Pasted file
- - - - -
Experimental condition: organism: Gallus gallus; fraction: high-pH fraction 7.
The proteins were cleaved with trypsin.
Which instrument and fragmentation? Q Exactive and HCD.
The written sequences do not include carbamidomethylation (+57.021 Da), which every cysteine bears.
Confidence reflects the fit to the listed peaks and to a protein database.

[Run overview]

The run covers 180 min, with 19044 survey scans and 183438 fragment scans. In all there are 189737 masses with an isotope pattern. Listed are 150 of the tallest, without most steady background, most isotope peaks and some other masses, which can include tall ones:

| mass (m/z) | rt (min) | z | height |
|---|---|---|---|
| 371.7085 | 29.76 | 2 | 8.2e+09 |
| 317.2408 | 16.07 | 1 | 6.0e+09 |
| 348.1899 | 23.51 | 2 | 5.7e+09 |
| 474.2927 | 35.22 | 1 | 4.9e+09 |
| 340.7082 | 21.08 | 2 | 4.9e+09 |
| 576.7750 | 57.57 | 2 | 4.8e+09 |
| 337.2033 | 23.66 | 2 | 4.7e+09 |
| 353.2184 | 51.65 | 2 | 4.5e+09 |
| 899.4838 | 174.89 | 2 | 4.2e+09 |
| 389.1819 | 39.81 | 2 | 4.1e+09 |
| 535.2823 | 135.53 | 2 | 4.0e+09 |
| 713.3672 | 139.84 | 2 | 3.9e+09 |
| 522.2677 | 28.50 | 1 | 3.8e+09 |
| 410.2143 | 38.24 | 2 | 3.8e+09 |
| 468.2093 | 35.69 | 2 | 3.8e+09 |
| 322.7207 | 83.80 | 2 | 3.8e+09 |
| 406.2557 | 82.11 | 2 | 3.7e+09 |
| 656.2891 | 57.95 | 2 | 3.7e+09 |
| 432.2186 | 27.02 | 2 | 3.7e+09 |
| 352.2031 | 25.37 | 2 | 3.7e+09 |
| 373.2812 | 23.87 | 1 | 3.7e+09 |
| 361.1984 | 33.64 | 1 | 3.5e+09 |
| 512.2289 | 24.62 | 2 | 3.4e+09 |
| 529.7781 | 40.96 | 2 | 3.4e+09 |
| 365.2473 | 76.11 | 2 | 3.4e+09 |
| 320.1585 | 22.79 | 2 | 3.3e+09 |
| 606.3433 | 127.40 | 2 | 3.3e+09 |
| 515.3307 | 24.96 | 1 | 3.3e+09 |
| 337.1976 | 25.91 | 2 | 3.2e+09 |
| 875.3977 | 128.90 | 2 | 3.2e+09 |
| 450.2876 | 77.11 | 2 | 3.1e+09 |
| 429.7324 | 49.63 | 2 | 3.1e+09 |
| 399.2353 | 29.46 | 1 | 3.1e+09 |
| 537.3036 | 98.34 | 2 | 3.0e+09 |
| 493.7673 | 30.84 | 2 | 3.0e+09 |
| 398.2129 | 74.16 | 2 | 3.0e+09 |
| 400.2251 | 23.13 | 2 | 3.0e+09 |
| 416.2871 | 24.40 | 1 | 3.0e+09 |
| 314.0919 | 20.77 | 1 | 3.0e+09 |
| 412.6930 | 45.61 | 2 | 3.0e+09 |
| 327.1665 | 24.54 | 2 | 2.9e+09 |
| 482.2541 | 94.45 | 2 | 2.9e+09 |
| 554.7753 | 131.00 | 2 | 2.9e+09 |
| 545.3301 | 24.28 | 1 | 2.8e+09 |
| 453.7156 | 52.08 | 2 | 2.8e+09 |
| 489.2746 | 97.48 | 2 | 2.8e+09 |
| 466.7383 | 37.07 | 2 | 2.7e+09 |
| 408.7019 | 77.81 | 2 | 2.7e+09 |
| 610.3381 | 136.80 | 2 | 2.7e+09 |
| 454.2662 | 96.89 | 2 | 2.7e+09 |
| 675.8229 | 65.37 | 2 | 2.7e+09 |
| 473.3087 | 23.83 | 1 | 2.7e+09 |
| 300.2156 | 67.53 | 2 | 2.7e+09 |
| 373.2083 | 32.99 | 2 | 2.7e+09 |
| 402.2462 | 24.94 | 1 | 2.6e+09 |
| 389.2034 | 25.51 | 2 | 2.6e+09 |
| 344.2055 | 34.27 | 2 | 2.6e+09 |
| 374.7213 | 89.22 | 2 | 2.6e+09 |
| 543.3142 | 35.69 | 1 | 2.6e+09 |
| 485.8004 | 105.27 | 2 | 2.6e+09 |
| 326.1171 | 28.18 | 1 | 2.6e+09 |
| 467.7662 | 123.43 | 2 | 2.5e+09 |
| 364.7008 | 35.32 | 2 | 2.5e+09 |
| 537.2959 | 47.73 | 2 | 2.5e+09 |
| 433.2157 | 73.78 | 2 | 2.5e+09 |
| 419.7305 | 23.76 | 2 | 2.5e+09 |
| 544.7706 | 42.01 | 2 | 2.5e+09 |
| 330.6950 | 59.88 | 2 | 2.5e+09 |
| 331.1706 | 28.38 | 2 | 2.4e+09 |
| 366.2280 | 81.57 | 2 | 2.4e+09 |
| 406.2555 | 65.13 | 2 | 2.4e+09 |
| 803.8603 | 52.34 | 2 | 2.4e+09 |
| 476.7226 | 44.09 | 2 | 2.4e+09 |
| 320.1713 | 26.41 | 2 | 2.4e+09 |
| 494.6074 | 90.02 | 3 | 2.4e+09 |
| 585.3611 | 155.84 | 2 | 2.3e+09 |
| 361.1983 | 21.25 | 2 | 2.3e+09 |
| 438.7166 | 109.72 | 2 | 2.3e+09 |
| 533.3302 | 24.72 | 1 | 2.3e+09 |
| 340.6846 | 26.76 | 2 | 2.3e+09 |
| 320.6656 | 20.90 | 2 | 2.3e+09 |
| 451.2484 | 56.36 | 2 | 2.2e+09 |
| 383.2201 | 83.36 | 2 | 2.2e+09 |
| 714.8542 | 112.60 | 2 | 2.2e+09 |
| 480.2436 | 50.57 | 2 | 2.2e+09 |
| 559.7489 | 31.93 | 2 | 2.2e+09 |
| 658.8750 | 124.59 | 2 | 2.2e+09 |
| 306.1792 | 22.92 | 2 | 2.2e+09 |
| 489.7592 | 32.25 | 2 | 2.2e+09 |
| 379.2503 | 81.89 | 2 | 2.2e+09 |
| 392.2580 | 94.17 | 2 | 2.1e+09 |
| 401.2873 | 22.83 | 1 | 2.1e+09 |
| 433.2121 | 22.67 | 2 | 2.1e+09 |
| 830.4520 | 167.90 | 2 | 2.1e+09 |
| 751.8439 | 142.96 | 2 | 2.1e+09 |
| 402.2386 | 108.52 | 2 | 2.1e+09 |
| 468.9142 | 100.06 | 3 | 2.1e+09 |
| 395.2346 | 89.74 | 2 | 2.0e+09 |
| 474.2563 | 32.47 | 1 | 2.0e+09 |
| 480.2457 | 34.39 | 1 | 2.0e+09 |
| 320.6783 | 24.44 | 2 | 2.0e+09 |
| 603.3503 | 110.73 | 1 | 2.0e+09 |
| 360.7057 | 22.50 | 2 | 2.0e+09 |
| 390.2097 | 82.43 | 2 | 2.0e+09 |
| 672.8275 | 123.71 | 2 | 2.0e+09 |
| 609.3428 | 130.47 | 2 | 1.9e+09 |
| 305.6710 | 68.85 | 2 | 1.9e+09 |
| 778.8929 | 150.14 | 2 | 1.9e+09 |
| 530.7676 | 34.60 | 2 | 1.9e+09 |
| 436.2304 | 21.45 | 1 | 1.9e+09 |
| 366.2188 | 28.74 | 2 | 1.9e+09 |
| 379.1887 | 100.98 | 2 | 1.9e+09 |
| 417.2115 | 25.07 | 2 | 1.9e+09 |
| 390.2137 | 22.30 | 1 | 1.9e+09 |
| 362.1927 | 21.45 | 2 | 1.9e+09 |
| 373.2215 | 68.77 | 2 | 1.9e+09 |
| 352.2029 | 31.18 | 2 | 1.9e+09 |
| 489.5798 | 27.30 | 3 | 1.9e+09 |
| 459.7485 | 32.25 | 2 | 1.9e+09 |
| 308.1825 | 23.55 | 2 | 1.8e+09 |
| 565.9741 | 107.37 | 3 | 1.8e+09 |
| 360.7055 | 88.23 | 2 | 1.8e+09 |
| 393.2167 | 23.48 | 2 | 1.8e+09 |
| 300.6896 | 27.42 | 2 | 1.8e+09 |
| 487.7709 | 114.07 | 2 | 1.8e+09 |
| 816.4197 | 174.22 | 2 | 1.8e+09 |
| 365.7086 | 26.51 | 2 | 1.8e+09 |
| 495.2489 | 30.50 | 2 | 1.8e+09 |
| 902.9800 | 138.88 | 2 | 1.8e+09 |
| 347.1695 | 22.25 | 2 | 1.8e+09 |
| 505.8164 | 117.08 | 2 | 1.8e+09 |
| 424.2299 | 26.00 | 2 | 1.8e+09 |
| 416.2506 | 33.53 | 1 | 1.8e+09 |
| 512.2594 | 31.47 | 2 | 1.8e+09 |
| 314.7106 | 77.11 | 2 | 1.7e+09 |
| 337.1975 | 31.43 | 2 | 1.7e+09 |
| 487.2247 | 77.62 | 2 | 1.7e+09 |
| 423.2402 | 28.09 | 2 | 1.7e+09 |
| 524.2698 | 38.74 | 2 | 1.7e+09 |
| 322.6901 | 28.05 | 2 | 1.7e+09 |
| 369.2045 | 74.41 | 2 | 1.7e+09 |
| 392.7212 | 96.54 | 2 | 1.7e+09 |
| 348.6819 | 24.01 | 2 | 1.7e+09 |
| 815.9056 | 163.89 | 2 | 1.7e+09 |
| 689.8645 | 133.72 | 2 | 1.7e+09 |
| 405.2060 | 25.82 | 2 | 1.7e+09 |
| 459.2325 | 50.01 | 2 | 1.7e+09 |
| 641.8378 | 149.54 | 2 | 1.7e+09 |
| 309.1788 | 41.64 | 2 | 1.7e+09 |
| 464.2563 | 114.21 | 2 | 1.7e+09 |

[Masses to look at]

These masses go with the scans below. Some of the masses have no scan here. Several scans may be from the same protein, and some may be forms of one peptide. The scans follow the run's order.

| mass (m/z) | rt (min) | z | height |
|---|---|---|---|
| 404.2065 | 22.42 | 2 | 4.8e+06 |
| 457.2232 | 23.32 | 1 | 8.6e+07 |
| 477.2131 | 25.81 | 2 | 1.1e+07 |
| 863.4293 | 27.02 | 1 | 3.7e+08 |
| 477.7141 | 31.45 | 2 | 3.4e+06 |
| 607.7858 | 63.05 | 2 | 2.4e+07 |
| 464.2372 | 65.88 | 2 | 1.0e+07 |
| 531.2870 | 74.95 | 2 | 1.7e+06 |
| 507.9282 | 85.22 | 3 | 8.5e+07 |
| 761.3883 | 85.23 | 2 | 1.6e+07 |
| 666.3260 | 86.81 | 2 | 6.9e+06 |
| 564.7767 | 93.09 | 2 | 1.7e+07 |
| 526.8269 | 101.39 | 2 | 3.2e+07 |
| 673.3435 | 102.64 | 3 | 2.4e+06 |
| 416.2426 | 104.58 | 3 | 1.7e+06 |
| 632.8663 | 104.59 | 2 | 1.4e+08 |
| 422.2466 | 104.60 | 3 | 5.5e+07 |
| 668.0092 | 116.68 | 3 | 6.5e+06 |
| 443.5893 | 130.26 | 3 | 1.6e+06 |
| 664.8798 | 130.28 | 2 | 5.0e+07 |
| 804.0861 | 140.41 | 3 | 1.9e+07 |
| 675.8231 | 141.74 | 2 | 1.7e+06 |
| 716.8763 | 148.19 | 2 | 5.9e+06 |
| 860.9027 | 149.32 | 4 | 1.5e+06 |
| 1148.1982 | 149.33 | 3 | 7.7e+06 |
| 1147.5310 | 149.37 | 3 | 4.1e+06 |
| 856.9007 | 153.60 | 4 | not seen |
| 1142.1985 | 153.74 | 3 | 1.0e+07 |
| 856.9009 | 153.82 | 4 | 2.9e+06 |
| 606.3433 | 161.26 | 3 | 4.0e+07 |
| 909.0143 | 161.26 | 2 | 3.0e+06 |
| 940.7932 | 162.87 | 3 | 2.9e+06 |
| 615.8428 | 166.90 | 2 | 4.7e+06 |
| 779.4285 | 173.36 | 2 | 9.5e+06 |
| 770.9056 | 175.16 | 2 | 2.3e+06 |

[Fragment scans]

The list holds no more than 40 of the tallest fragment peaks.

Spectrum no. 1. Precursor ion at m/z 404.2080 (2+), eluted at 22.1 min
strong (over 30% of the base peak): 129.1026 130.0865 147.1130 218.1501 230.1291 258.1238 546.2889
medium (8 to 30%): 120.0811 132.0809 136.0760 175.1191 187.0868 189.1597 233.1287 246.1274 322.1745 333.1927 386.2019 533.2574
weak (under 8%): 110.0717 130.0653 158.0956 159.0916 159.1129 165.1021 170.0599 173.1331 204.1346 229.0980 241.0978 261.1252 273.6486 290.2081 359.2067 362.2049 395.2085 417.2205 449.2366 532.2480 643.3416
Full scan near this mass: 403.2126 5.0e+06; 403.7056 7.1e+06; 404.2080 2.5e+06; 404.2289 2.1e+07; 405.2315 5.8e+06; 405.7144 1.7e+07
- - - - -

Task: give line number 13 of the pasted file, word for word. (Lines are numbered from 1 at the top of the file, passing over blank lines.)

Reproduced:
| 474.2927 | 35.22 | 1 | 4.9e+09 |